Newspaper article The Journal (Newcastle, England)

With the Original Twist in the Tale

Newspaper article The Journal (Newcastle, England)

With the Original Twist in the Tale

Article excerpt

Byline: By Sam Wonfor

When Charles Dickens first introduced Oliver Twist in 1837, it's a fair bet that he wasn't thinking about an all-singing, all-dancing jamboree.

The story of a starving orphan caught between opposing forces of good and evil served as a powerful social commentary and morality tale illustrating the poor laws of Victorian England.

In the 167 years since the first instalment of the serialised tale hit the shelves, the story has never gone out of print and has been the subject of a string of adaptations.

Television, film and the stage have all played host to the famous characters and many have brought a large slice of sunshine (often via the medium of song and dance) to lighten up the darkness of the original story.

But the latest stage production - adapted and directed by acclaimed playwright, author and artistic director Neil Bartlett - which will grace the stage at the Theatre Royal, Newcastle, next week, makes no apologies for reverting to the type - or Dickens' handwritten manuscript.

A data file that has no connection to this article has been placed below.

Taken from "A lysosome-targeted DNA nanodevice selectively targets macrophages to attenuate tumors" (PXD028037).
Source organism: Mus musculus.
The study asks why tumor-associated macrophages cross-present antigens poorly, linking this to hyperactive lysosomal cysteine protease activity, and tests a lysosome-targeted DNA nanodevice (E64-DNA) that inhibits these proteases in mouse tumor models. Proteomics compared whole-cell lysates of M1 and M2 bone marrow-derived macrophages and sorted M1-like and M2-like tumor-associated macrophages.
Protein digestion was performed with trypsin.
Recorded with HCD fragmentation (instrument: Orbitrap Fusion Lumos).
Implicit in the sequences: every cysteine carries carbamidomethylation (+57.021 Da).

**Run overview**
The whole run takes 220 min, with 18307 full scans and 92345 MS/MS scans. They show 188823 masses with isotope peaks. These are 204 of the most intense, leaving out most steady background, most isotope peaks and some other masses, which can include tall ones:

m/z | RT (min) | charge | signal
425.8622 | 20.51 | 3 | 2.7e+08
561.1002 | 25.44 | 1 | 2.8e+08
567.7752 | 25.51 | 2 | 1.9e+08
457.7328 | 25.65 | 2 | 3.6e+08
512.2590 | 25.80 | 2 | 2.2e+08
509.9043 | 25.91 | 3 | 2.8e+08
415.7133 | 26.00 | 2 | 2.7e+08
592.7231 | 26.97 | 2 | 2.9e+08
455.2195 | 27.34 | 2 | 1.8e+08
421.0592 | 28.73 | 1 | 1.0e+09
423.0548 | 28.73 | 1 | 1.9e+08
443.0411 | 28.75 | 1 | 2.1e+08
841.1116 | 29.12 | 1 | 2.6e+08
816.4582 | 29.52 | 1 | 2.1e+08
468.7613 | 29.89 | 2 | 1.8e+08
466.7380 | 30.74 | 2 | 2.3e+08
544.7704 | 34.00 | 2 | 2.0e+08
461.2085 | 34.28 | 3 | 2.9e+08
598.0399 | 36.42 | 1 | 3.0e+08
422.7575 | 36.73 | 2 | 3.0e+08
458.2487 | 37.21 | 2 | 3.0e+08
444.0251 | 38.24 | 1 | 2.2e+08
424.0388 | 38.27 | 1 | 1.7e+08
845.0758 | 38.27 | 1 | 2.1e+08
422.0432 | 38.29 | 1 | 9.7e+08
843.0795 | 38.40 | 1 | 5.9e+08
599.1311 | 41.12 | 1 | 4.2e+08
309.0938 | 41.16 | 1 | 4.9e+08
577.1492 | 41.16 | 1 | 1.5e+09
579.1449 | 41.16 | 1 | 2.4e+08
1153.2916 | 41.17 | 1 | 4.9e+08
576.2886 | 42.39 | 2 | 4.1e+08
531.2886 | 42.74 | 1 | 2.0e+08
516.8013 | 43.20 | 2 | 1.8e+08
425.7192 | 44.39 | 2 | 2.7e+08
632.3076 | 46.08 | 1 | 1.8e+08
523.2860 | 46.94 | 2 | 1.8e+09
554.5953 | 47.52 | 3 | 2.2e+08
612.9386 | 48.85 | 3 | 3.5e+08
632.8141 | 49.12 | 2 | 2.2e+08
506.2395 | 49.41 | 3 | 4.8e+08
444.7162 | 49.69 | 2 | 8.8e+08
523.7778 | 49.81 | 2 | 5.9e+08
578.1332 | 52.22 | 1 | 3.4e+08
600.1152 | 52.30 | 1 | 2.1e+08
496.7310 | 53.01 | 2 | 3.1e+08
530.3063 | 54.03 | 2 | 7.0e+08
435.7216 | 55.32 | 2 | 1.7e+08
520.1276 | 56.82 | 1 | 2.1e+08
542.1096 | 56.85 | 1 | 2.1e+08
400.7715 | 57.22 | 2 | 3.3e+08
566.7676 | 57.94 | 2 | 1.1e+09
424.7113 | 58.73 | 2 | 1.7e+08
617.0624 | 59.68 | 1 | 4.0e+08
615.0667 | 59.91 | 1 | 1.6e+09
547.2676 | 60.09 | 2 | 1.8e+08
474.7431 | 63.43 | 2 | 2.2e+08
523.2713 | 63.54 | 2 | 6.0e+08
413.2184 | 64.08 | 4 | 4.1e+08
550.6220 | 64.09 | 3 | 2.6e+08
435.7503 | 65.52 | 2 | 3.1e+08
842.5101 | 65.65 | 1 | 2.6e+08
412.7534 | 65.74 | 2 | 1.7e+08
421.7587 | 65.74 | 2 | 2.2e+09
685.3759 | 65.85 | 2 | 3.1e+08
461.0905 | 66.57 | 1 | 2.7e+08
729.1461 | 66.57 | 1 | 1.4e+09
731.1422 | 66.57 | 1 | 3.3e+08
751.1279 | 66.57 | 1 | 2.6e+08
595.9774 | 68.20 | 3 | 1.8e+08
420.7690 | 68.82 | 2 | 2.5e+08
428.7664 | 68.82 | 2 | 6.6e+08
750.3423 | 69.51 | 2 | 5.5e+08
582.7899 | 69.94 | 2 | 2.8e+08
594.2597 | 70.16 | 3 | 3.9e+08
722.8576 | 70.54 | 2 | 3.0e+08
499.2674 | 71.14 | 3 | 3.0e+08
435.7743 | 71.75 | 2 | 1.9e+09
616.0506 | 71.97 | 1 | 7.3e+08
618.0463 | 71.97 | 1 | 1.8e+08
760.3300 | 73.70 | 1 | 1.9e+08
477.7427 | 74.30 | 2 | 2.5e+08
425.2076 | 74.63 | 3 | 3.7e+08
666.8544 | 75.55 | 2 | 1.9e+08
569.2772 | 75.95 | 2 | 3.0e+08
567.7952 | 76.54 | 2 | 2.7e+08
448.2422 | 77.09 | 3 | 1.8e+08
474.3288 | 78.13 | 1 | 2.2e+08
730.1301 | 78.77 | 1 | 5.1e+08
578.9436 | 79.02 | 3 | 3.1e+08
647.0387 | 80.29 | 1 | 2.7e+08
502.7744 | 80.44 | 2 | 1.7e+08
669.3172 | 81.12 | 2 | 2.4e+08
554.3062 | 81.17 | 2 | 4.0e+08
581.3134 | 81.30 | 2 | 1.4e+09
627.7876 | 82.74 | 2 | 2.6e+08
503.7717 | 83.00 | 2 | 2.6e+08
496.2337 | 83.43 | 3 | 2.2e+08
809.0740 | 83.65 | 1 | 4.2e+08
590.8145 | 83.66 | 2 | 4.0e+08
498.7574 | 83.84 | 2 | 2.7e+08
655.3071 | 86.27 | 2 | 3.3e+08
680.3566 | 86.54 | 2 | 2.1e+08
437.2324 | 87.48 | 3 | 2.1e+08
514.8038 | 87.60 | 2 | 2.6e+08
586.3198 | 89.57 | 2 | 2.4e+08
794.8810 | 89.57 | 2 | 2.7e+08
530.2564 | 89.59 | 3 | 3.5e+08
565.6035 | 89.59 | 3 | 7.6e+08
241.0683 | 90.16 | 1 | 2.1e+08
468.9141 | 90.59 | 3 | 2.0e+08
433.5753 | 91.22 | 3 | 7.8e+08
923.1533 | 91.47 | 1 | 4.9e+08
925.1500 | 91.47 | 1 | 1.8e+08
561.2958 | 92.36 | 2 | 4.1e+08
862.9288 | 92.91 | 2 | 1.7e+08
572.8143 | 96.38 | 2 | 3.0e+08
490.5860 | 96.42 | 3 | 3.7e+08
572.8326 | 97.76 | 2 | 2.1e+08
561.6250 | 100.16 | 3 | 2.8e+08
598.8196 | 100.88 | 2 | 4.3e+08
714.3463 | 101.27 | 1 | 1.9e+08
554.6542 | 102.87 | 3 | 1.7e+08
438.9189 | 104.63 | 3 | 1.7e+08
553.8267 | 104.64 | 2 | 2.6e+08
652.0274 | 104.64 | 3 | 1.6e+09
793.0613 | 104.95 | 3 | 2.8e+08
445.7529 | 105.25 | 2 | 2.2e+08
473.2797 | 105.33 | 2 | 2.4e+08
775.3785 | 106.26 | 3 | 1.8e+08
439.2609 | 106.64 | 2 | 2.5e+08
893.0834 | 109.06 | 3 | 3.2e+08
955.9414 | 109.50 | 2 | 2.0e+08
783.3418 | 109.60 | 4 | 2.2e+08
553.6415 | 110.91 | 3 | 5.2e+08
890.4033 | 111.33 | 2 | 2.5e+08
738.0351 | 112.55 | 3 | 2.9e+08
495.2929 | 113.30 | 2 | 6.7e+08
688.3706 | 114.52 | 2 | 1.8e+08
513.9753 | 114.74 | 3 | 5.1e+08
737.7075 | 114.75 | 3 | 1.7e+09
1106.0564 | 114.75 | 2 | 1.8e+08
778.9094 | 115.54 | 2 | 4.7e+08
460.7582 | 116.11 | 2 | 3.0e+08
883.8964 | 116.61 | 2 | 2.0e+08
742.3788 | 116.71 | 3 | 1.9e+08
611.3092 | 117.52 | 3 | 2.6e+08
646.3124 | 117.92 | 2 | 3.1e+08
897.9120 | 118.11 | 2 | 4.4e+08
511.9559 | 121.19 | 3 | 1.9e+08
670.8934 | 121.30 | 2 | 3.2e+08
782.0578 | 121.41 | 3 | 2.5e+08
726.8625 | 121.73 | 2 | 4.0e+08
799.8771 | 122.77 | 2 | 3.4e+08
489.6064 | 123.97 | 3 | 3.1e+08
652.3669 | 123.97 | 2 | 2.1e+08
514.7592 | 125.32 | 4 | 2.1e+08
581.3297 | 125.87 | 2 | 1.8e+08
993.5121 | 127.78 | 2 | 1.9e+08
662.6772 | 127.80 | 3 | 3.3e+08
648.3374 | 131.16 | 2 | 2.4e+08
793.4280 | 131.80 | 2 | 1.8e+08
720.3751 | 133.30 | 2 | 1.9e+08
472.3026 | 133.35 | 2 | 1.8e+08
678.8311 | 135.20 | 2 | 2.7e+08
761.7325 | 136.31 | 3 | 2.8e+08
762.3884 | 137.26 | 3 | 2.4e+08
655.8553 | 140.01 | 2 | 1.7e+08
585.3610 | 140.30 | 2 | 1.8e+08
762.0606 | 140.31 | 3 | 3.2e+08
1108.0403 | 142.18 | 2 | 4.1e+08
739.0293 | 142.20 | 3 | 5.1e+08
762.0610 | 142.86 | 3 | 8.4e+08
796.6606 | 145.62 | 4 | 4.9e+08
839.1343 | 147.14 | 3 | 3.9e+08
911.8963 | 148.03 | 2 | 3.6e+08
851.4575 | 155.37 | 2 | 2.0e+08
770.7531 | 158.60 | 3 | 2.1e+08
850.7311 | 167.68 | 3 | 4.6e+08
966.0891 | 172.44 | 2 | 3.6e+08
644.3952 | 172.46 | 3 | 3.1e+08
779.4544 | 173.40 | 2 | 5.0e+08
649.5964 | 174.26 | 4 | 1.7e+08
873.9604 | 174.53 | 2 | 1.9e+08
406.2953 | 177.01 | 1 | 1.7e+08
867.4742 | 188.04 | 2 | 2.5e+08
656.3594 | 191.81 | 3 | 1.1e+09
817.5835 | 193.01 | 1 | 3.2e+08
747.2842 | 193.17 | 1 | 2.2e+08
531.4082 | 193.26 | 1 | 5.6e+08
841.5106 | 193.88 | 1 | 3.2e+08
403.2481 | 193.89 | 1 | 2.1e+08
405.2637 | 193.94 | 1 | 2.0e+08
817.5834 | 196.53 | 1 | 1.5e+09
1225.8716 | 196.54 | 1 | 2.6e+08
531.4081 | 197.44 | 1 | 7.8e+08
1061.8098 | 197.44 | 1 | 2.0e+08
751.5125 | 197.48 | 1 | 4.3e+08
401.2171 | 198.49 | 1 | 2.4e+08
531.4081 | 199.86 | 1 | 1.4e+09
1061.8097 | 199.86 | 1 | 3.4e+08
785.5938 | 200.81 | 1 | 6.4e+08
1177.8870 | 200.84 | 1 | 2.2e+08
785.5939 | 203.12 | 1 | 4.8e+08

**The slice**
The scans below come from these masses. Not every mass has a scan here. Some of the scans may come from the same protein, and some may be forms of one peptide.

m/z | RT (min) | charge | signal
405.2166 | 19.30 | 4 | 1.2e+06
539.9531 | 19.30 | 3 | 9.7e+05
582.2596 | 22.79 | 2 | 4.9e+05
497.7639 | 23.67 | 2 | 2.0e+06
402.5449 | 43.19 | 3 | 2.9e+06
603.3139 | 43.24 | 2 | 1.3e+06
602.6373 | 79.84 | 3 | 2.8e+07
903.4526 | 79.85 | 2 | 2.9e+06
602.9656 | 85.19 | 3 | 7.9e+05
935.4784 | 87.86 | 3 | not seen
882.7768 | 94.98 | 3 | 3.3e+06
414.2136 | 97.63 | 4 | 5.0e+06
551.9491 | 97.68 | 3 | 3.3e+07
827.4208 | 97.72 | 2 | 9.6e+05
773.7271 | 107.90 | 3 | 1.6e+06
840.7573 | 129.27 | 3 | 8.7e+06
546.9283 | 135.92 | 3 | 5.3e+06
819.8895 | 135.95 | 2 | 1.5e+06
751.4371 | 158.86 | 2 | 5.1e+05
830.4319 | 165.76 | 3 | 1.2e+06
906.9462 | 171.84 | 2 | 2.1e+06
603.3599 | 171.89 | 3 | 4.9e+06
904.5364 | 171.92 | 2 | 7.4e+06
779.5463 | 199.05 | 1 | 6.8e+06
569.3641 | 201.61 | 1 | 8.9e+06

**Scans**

And it is also proud of the fact that it should not be confused with well-known musical Oliver! by Lionel Bart - now widely becoming synonymous with any mention of the novel.

"It's often the first image people conjure in their minds when they hear Oliver Twist - probably because the film's on each Christmas," laughs Neil who also produced Dickens' A Christmas Carol eight years ago.

"But let me say straight away, this is not a production of Lionel Bart's Oliver. We are using Dickens' own words to tell the story. The music we're using is taken from his own world - borrowed for the evening.

"It's a very different world to the one created in the 1960s when the musical was produced.

"There is certainly room for both. It's not a case of us saying, `this is the real story and the other one is not'. We're just telling it differently - taking Dickens' text and telling the dark, dramatic and theatrical story. …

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